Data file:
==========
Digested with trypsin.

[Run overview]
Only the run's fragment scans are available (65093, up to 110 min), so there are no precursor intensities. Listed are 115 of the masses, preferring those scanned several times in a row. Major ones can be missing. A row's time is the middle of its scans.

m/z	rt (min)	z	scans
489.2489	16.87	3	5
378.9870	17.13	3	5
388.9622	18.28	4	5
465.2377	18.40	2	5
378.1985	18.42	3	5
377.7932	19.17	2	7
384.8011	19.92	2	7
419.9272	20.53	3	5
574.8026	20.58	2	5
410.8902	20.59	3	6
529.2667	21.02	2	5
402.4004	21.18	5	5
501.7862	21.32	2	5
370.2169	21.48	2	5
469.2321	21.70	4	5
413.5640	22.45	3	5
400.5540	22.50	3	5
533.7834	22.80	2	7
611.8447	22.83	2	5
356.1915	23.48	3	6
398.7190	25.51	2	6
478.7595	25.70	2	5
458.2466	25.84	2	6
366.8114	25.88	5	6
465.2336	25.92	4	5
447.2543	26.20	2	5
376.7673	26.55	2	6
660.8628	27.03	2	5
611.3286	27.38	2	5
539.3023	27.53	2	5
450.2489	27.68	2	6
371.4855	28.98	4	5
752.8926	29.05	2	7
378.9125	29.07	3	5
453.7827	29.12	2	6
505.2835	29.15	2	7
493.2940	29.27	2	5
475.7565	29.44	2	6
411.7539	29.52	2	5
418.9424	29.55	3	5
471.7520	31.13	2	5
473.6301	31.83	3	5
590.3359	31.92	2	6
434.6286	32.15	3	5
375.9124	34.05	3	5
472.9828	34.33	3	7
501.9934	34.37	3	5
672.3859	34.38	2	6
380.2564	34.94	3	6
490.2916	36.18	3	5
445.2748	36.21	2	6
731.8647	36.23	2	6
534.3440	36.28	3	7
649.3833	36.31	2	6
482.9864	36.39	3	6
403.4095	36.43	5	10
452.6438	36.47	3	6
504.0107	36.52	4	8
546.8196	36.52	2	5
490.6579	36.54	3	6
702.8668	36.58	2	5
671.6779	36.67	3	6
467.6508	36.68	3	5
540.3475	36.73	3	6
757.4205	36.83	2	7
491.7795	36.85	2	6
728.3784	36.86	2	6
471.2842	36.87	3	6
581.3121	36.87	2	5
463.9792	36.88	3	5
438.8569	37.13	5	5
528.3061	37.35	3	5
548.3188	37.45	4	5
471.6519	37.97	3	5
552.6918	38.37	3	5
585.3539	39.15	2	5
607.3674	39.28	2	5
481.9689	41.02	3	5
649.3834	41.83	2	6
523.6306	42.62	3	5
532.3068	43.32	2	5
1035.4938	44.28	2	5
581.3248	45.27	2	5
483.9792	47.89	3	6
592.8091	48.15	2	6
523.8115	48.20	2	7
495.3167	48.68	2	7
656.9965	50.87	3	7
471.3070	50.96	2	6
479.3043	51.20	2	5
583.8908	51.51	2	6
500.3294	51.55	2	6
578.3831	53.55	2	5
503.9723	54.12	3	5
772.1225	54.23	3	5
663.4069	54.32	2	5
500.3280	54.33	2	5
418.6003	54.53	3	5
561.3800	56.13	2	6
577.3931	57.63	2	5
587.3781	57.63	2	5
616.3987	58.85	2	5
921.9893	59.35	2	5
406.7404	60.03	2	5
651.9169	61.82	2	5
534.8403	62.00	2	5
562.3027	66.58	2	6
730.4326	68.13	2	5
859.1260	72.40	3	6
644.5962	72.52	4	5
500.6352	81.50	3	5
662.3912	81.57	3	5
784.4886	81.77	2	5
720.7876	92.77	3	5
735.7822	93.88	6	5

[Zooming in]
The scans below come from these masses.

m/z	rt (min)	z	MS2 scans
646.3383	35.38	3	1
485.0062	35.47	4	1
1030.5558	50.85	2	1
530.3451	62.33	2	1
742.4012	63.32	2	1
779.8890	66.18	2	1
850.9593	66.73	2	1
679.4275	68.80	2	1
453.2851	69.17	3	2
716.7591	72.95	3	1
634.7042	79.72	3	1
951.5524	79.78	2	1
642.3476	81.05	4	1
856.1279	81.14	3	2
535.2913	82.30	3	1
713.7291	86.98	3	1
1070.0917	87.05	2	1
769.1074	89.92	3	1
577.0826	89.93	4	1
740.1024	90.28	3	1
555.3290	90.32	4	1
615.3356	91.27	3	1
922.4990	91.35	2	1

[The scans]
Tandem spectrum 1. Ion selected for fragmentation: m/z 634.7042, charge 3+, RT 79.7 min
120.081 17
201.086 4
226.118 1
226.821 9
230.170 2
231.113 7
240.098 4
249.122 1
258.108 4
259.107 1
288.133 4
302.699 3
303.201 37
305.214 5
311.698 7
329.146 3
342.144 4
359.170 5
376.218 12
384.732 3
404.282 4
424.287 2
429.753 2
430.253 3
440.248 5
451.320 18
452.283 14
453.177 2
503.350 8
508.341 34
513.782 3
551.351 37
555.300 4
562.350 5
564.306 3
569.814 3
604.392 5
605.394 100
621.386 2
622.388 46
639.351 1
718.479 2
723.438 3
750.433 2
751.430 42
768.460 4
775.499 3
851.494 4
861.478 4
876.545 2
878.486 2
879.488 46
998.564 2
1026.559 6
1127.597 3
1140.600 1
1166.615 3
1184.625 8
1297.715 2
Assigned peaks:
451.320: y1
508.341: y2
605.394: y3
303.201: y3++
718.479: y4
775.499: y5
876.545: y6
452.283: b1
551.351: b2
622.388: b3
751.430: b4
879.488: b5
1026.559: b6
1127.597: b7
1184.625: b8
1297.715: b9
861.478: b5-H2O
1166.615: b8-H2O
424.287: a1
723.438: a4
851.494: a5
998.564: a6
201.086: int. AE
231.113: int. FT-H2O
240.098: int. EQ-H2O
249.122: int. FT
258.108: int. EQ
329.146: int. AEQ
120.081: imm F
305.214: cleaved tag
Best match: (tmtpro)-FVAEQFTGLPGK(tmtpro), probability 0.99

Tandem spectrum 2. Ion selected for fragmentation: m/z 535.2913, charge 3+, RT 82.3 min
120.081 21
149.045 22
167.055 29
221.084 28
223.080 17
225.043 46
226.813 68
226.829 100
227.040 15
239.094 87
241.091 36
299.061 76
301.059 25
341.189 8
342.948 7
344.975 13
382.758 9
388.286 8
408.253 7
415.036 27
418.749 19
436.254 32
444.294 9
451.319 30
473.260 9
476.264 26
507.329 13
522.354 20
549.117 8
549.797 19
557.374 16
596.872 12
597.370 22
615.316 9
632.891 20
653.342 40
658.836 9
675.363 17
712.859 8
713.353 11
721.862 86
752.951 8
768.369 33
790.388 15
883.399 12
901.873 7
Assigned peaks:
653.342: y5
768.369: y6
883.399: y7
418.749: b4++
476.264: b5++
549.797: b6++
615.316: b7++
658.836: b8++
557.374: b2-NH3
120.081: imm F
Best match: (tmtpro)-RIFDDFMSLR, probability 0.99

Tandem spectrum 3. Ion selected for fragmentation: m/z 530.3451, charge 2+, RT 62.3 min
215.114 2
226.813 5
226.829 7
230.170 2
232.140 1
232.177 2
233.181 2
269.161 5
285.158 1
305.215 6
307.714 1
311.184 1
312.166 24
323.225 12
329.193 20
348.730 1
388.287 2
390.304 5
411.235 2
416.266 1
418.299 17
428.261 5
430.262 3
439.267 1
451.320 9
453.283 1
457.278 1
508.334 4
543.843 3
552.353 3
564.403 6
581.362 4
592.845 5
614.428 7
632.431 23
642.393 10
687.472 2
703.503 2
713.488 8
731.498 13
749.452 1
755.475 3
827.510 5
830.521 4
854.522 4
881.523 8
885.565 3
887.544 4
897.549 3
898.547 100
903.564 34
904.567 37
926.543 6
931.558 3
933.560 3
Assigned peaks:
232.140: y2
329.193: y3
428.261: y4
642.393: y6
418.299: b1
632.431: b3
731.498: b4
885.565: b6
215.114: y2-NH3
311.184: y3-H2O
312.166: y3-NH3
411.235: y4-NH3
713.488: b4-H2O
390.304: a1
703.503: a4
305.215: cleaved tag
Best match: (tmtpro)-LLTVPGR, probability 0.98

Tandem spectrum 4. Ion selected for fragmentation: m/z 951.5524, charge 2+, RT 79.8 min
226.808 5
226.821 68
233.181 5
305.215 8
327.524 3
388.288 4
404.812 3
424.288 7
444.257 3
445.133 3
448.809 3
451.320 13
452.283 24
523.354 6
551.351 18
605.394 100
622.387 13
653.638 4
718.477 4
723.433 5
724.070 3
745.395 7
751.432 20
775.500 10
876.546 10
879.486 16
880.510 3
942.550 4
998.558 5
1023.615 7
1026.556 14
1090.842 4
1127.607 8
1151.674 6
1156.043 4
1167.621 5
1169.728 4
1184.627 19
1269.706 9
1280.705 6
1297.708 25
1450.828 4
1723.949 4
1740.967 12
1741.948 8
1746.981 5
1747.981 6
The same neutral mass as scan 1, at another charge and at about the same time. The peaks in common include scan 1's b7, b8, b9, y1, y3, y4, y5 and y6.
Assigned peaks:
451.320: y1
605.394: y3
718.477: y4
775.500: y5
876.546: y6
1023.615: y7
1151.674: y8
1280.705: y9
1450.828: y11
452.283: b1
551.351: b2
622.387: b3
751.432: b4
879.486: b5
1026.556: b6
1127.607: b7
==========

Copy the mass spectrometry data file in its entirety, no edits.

Digested with trypsin.

[Run overview]
Only the run's fragment scans are available (65093, up to 110 min), so there are no precursor intensities. Listed are 115 of the masses, preferring those scanned several times in a row. Major ones can be missing. A row's time is the middle of its scans.

m/z	rt (min)	z	scans
489.2489	16.87	3	5
378.9870	17.13	3	5
388.9622	18.28	4	5
465.2377	18.40	2	5
378.1985	18.42	3	5
377.7932	19.17	2	7
384.8011	19.92	2	7
419.9272	20.53	3	5
574.8026	20.58	2	5
410.8902	20.59	3	6
529.2667	21.02	2	5
402.4004	21.18	5	5
501.7862	21.32	2	5
370.2169	21.48	2	5
469.2321	21.70	4	5
413.5640	22.45	3	5
400.5540	22.50	3	5
533.7834	22.80	2	7
611.8447	22.83	2	5
356.1915	23.48	3	6
398.7190	25.51	2	6
478.7595	25.70	2	5
458.2466	25.84	2	6
366.8114	25.88	5	6
465.2336	25.92	4	5
447.2543	26.20	2	5
376.7673	26.55	2	6
660.8628	27.03	2	5
611.3286	27.38	2	5
539.3023	27.53	2	5
450.2489	27.68	2	6
371.4855	28.98	4	5
752.8926	29.05	2	7
378.9125	29.07	3	5
453.7827	29.12	2	6
505.2835	29.15	2	7
493.2940	29.27	2	5
475.7565	29.44	2	6
411.7539	29.52	2	5
418.9424	29.55	3	5
471.7520	31.13	2	5
473.6301	31.83	3	5
590.3359	31.92	2	6
434.6286	32.15	3	5
375.9124	34.05	3	5
472.9828	34.33	3	7
501.9934	34.37	3	5
672.3859	34.38	2	6
380.2564	34.94	3	6
490.2916	36.18	3	5
445.2748	36.21	2	6
731.8647	36.23	2	6
534.3440	36.28	3	7
649.3833	36.31	2	6
482.9864	36.39	3	6
403.4095	36.43	5	10
452.6438	36.47	3	6
504.0107	36.52	4	8
546.8196	36.52	2	5
490.6579	36.54	3	6
702.8668	36.58	2	5
671.6779	36.67	3	6
467.6508	36.68	3	5
540.3475	36.73	3	6
757.4205	36.83	2	7
491.7795	36.85	2	6
728.3784	36.86	2	6
471.2842	36.87	3	6
581.3121	36.87	2	5
463.9792	36.88	3	5
438.8569	37.13	5	5
528.3061	37.35	3	5
548.3188	37.45	4	5
471.6519	37.97	3	5
552.6918	38.37	3	5
585.3539	39.15	2	5
607.3674	39.28	2	5
481.9689	41.02	3	5
649.3834	41.83	2	6
523.6306	42.62	3	5
532.3068	43.32	2	5
1035.4938	44.28	2	5
581.3248	45.27	2	5
483.9792	47.89	3	6
592.8091	48.15	2	6
523.8115	48.20	2	7
495.3167	48.68	2	7
656.9965	50.87	3	7
471.3070	50.96	2	6
479.3043	51.20	2	5
583.8908	51.51	2	6
500.3294	51.55	2	6
578.3831	53.55	2	5
503.9723	54.12	3	5
772.1225	54.23	3	5
663.4069	54.32	2	5
500.3280	54.33	2	5
418.6003	54.53	3	5
561.3800	56.13	2	6
577.3931	57.63	2	5
587.3781	57.63	2	5
616.3987	58.85	2	5
921.9893	59.35	2	5
406.7404	60.03	2	5
651.9169	61.82	2	5
534.8403	62.00	2	5
562.3027	66.58	2	6
730.4326	68.13	2	5
859.1260	72.40	3	6
644.5962	72.52	4	5
500.6352	81.50	3	5
662.3912	81.57	3	5
784.4886	81.77	2	5
720.7876	92.77	3	5
735.7822	93.88	6	5

[Zooming in]
The scans below come from these masses.

m/z	rt (min)	z	MS2 scans
646.3383	35.38	3	1
485.0062	35.47	4	1
1030.5558	50.85	2	1
530.3451	62.33	2	1
742.4012	63.32	2	1
779.8890	66.18	2	1
850.9593	66.73	2	1
679.4275	68.80	2	1
453.2851	69.17	3	2
716.7591	72.95	3	1
634.7042	79.72	3	1
951.5524	79.78	2	1
642.3476	81.05	4	1
856.1279	81.14	3	2
535.2913	82.30	3	1
713.7291	86.98	3	1
1070.0917	87.05	2	1
769.1074	89.92	3	1
577.0826	89.93	4	1
740.1024	90.28	3	1
555.3290	90.32	4	1
615.3356	91.27	3	1
922.4990	91.35	2	1

[The scans]
Tandem spectrum 1. Ion selected for fragmentation: m/z 634.7042, charge 3+, RT 79.7 min
120.081 17
201.086 4
226.118 1
226.821 9
230.170 2
231.113 7
240.098 4
249.122 1
258.108 4
259.107 1
288.133 4
302.699 3
303.201 37
305.214 5
311.698 7
329.146 3
342.144 4
359.170 5
376.218 12
384.732 3
404.282 4
424.287 2
429.753 2
430.253 3
440.248 5
451.320 18
452.283 14
453.177 2
503.350 8
508.341 34
513.782 3
551.351 37
555.300 4
562.350 5
564.306 3
569.814 3
604.392 5
605.394 100
621.386 2
622.388 46
639.351 1
718.479 2
723.438 3
750.433 2
751.430 42
768.460 4
775.499 3
851.494 4
861.478 4
876.545 2
878.486 2
879.488 46
998.564 2
1026.559 6
1127.597 3
1140.600 1
1166.615 3
1184.625 8
1297.715 2
Assigned peaks:
451.320: y1
508.341: y2
605.394: y3
303.201: y3++
718.479: y4
775.499: y5
876.545: y6
452.283: b1
551.351: b2
622.388: b3
751.430: b4
879.488: b5
1026.559: b6
1127.597: b7
1184.625: b8
1297.715: b9
861.478: b5-H2O
1166.615: b8-H2O
424.287: a1
723.438: a4
851.494: a5
998.564: a6
201.086: int. AE
231.113: int. FT-H2O
240.098: int. EQ-H2O
249.122: int. FT
258.108: int. EQ
329.146: int. AEQ
120.081: imm F
305.214: cleaved tag
Best match: (tmtpro)-FVAEQFTGLPGK(tmtpro), probability 0.99

Tandem spectrum 2. Ion selected for fragmentation: m/z 535.2913, charge 3+, RT 82.3 min
120.081 21
149.045 22
167.055 29
221.084 28
223.080 17
225.043 46
226.813 68
226.829 100
227.040 15
239.094 87
241.091 36
299.061 76
301.059 25
341.189 8
342.948 7
344.975 13
382.758 9
388.286 8
408.253 7
415.036 27
418.749 19
436.254 32
444.294 9
451.319 30
473.260 9
476.264 26
507.329 13
522.354 20
549.117 8
549.797 19
557.374 16
596.872 12
597.370 22
615.316 9
632.891 20
653.342 40
658.836 9
675.363 17
712.859 8
713.353 11
721.862 86
752.951 8
768.369 33
790.388 15
883.399 12
901.873 7
Assigned peaks:
653.342: y5
768.369: y6
883.399: y7
418.749: b4++
476.264: b5++
549.797: b6++
615.316: b7++
658.836: b8++
557.374: b2-NH3
120.081: imm F
Best match: (tmtpro)-RIFDDFMSLR, probability 0.99

Tandem spectrum 3. Ion selected for fragmentation: m/z 530.3451, charge 2+, RT 62.3 min
215.114 2
226.813 5
226.829 7
230.170 2
232.140 1
232.177 2
233.181 2
269.161 5
285.158 1
305.215 6
307.714 1
311.184 1
312.166 24
323.225 12
329.193 20
348.730 1
388.287 2
390.304 5
411.235 2
416.266 1
418.299 17
428.261 5
430.262 3
439.267 1
451.320 9
453.283 1
457.278 1
508.334 4
543.843 3
552.353 3
564.403 6
581.362 4
592.845 5
614.428 7
632.431 23
642.393 10
687.472 2
703.503 2
713.488 8
731.498 13
749.452 1
755.475 3
827.510 5
830.521 4
854.522 4
881.523 8
885.565 3
887.544 4
897.549 3
898.547 100
903.564 34
904.567 37
926.543 6
931.558 3
933.560 3
Assigned peaks:
232.140: y2
329.193: y3
428.261: y4
642.393: y6
418.299: b1
632.431: b3
731.498: b4
885.565: b6
215.114: y2-NH3
311.184: y3-H2O
312.166: y3-NH3
411.235: y4-NH3
713.488: b4-H2O
390.304: a1
703.503: a4
305.215: cleaved tag
Best match: (tmtpro)-LLTVPGR, probability 0.98

Tandem spectrum 4. Ion selected for fragmentation: m/z 951.5524, charge 2+, RT 79.8 min
226.808 5
226.821 68
233.181 5
305.215 8
327.524 3
388.288 4
404.812 3
424.288 7
444.257 3
445.133 3
448.809 3
451.320 13
452.283 24
523.354 6
551.351 18
605.394 100
622.387 13
653.638 4
718.477 4
723.433 5
724.070 3
745.395 7
751.432 20
775.500 10
876.546 10
879.486 16
880.510 3
942.550 4
998.558 5
1023.615 7
1026.556 14
1090.842 4
1127.607 8
1151.674 6
1156.043 4
1167.621 5
1169.728 4
1184.627 19
1269.706 9
1280.705 6
1297.708 25
1450.828 4
1723.949 4
1740.967 12
1741.948 8
1746.981 5
1747.981 6
The same neutral mass as scan 1, at another charge and at about the same time. The peaks in common include scan 1's b7, b8, b9, y1, y3, y4, y5 and y6.
Assigned peaks:
451.320: y1
605.394: y3
718.477: y4
775.500: y5
876.546: y6
1023.615: y7
1151.674: y8
1280.705: y9
1450.828: y11
452.283: b1
551.351: b2
622.387: b3
751.432: b4
879.486: b5
1026.556: b6
1127.607: b7